Wednesday, November 21, 2007

Scientists Find Fossil of Enormous Bug


What a cutie!

Of course, as I'm sure you all know, a *scorpion-like creature* doesn't approach even the usual misnomer of *bug.* I mean, come ON! Eight legs = not an insect. Orf! And only true bugs are bugs, among the real insects.

But hey. Let's not split hairs - uh, antennae? How about, let's just enjoy this wonder for who it is. A rose by any other name...


[Click the link and check out the pic!]

Scientists Find Fossil of Enormous Bug

By THOMAS WAGNER, AP Tue Nov 20, 11:04 PM EST

This was a bug you couldn't swat and definitely couldn't step on. British scientists have stumbled across a fossilized claw, part of an ancient sea scorpion, that is of such large proportion it would make the entire creature the biggest bug ever.

How big? Bigger than you, and at 8 feet long as big as some Smart cars.

The discovery in 390-million-year-old rocks suggests that spiders, insects, crabs and similar creatures were far larger in the past than previously thought, said Simon Braddy, a University of Bristol paleontologist and one of the study's three authors.

"This is an amazing discovery," he said Tuesday.

"We have known for some time that the fossil record yields monster millipedes, super-sized scorpions, colossal cockroaches, and jumbo dragonflies. But we never realized until now just how big some of these ancient creepy-crawlies were," he said.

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"I was loosening pieces of rock with a hammer and chisel when I suddenly realized there was a dark patch of organic matter on a freshly removed slab. After some cleaning I could identify this as a small part of a large claw," said Poschmann, another author of the study.

"Although I did not know if it was more complete or not, I decided to try and get it out. The pieces had to be cleaned separately, dried, and then glued back together. It was then put into a white plaster jacket to stabilize it," he said.

[Ed. note: Hmmm. This sounds bassackward to me. At the Fossil Farm, we don't do lab work while out in the field - wrong environment, and field time is far more limited than lab time. Plus, you use the plaster jacket to stabilize the delicate, disarticulated, crumbling, etc. pieces in order to take them to the lab to be cleaned and glued. I'm guessing this is a reporter's error.]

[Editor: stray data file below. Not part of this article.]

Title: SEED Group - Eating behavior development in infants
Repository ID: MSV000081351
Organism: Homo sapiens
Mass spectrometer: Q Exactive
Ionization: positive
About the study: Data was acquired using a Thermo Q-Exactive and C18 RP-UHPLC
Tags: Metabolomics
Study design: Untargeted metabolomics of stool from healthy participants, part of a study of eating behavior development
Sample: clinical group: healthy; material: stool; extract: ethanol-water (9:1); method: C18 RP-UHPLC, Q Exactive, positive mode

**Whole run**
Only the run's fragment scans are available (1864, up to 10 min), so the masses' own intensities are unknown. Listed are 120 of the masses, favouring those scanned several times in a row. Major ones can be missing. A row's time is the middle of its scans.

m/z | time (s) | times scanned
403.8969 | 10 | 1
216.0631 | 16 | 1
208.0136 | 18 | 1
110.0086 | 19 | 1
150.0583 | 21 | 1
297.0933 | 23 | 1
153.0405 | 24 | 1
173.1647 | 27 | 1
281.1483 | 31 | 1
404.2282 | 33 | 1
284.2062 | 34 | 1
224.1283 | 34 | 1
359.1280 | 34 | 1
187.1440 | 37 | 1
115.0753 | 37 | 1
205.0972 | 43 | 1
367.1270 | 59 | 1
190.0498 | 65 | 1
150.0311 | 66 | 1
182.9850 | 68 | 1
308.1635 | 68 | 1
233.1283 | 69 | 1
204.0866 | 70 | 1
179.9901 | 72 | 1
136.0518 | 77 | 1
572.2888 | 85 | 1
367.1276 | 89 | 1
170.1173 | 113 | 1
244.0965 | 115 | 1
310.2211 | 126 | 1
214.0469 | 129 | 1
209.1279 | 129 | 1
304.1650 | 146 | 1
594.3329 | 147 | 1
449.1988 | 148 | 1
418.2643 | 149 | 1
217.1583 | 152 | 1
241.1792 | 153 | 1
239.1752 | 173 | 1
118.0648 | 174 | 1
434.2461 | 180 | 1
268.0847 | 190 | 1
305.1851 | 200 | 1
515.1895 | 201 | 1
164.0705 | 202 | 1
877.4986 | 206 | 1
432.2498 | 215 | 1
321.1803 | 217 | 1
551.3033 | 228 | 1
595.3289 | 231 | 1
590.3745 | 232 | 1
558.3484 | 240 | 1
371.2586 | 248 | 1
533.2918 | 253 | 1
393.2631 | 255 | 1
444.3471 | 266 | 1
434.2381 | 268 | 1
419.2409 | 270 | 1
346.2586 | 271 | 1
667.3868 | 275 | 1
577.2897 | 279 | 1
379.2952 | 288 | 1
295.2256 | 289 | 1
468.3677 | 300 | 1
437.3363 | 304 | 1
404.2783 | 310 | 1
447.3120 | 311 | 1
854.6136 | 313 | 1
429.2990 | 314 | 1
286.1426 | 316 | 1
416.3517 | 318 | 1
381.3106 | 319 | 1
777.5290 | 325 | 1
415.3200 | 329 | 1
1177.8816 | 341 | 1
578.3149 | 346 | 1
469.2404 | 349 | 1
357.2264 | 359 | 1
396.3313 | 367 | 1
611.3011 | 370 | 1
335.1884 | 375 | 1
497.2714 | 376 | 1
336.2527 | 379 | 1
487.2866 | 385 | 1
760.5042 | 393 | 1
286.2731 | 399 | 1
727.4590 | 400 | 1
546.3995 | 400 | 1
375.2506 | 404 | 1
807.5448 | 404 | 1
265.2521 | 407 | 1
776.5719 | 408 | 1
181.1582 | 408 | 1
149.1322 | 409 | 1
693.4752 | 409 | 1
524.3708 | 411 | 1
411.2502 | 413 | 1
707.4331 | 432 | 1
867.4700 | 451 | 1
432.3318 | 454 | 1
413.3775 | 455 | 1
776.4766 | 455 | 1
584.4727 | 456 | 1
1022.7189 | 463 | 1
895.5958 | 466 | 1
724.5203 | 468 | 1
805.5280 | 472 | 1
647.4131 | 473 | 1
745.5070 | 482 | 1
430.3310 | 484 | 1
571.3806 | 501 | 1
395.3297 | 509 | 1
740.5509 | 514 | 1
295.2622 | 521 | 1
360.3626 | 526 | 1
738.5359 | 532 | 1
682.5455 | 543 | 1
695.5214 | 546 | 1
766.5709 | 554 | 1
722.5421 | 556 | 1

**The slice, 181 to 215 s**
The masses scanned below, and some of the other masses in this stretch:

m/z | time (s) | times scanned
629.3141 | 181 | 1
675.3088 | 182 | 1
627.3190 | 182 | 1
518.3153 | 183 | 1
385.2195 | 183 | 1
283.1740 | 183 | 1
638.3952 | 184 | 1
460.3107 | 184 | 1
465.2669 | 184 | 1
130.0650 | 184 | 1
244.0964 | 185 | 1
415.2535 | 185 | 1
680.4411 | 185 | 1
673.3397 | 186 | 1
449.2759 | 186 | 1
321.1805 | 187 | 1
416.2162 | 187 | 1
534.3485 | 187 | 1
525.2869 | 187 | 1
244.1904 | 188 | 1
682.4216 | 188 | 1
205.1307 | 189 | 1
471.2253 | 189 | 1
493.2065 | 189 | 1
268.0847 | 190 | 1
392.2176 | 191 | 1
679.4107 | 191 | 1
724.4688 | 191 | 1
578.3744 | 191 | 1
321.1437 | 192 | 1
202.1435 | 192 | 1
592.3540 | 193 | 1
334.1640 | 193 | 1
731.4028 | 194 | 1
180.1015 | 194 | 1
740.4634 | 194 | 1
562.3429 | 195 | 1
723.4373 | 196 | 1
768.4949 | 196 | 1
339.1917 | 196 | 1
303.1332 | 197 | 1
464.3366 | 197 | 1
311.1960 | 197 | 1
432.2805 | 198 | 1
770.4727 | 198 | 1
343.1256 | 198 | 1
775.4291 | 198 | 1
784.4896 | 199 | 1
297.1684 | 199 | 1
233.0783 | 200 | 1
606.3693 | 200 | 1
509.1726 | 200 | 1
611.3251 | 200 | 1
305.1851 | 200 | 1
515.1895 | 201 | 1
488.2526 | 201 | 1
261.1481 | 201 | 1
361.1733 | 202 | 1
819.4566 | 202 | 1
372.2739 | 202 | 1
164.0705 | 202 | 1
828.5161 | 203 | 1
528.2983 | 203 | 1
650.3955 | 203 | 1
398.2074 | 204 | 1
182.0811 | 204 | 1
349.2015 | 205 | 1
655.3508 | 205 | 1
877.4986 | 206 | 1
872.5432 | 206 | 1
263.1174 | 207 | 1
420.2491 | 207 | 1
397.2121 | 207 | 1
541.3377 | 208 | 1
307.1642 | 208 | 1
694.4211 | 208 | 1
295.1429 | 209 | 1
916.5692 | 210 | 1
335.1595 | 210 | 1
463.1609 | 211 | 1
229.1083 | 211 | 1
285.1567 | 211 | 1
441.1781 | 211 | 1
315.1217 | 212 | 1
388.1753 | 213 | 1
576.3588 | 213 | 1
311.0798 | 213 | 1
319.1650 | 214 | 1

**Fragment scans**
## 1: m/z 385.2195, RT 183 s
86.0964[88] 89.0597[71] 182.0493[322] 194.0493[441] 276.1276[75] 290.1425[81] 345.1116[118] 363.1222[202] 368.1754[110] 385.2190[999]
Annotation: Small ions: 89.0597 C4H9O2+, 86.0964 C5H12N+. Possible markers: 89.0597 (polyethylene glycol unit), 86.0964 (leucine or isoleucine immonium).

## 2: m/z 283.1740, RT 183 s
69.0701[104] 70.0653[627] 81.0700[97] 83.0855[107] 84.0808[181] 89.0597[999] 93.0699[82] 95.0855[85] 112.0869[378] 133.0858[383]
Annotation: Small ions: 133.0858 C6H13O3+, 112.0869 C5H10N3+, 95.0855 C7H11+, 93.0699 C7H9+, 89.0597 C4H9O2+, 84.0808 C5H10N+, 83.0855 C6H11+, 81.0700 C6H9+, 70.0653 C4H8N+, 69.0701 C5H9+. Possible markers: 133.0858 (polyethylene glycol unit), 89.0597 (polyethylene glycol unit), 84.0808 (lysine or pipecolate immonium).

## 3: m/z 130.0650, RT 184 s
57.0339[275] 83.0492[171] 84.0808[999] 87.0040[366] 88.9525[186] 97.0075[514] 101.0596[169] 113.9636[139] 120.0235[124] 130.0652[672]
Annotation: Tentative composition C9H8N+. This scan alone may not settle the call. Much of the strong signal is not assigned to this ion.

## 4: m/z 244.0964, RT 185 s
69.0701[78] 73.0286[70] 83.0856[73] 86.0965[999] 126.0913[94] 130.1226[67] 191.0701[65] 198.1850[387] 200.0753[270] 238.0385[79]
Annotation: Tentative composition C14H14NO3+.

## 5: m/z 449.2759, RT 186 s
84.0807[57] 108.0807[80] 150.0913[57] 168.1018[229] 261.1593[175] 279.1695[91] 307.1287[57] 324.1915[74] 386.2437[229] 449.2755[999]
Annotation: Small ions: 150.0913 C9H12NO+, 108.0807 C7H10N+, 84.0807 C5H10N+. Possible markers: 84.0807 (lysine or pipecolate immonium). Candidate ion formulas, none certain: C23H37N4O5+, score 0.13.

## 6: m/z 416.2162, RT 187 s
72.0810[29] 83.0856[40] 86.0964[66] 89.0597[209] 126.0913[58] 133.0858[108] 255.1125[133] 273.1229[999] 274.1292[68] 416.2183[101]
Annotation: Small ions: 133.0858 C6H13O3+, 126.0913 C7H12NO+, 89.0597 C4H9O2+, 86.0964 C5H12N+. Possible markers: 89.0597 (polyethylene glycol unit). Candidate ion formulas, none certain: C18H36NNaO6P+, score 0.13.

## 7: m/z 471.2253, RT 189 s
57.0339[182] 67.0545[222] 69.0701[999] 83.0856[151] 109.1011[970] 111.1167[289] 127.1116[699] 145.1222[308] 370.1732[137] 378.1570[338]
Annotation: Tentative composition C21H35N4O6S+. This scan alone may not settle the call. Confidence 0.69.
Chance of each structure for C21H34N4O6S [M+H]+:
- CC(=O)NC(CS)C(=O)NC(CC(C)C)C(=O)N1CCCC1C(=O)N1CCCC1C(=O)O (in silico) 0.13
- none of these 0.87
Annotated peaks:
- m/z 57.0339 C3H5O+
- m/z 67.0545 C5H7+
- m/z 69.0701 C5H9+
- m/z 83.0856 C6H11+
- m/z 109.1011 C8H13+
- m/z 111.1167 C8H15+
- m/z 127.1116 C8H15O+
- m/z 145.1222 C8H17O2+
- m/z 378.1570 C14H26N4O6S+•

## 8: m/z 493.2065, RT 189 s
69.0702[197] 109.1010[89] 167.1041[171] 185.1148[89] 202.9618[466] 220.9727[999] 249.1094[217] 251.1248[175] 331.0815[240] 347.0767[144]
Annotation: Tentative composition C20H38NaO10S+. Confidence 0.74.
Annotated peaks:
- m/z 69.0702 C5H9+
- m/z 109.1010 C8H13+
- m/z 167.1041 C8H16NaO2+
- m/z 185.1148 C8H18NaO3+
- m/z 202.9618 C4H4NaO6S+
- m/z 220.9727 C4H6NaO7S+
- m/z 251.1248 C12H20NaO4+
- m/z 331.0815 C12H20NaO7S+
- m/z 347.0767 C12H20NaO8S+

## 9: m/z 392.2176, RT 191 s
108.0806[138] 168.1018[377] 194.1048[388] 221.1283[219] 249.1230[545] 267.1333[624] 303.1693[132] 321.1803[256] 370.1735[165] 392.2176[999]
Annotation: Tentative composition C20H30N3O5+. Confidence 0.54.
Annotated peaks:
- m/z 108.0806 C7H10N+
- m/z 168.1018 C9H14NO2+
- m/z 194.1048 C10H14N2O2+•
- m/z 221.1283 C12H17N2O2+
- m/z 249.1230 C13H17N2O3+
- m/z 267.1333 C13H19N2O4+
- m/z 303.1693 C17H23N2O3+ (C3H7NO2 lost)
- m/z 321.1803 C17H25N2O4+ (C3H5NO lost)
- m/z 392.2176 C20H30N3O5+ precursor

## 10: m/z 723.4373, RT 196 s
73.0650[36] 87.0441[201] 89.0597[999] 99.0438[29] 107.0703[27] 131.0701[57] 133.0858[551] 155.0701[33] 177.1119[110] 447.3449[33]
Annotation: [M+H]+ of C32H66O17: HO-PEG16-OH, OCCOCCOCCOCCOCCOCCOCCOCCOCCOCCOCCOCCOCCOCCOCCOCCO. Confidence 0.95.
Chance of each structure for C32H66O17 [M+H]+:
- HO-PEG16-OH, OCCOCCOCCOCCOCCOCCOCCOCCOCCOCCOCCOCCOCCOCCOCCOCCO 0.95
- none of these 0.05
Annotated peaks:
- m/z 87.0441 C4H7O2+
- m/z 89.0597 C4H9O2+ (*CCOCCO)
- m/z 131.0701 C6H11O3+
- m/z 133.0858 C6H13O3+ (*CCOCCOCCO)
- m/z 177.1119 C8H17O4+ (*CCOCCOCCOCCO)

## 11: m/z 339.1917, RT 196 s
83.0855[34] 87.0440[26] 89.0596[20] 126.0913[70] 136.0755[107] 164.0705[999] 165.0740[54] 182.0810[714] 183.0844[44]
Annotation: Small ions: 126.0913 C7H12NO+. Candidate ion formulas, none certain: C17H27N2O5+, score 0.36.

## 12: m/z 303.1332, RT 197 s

Eurypterids, or ancient sea scorpions, are believed to be the extinct aquatic ancestors of today's scorpions and possibly all arachnids, a class of joint-legged, invertebrate animals, including spiders, scorpions, mites and ticks.

Braddy said the fossil was from a Jaekelopterus Rhenaniae, a kind of scorpion that lived only in Germany for about 10 million years, about 400 million years ago.

He said some geologists believe that gigantic sea scorpions evolved due to higher levels of oxygen in the atmosphere in the past. Others suspect they evolved in an "arms race" alongside their likely prey, fish that had armor on their outer bodies.

Braddy said the sea scorpions also were cannibals that fought and ate one other, so it helped to be as big as they could be.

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pepektheassassin said...

"they were also cannibals who fought and ate each other..."

Probably explains why they're all gone....a good lesson for us all!

pepektheassassin said...

Interesting stuff, btw. Thanks for sharing. And Happy THanksgiving!

k said...

Yes, I liked that bit too. Certainly, it seems counterproductive if one wishes one's species to continue, yes?

When I was growing up, we were taught that only man and rats were cannibals. As it turns out, that's entirely untrue. Critters from bugs to other mammals - including primates - are documented cannibals.

Um. Not turkeys however.

I think.

John P. McCann said...

Don't forget postal workers also turn cannibalistic if denied overtime.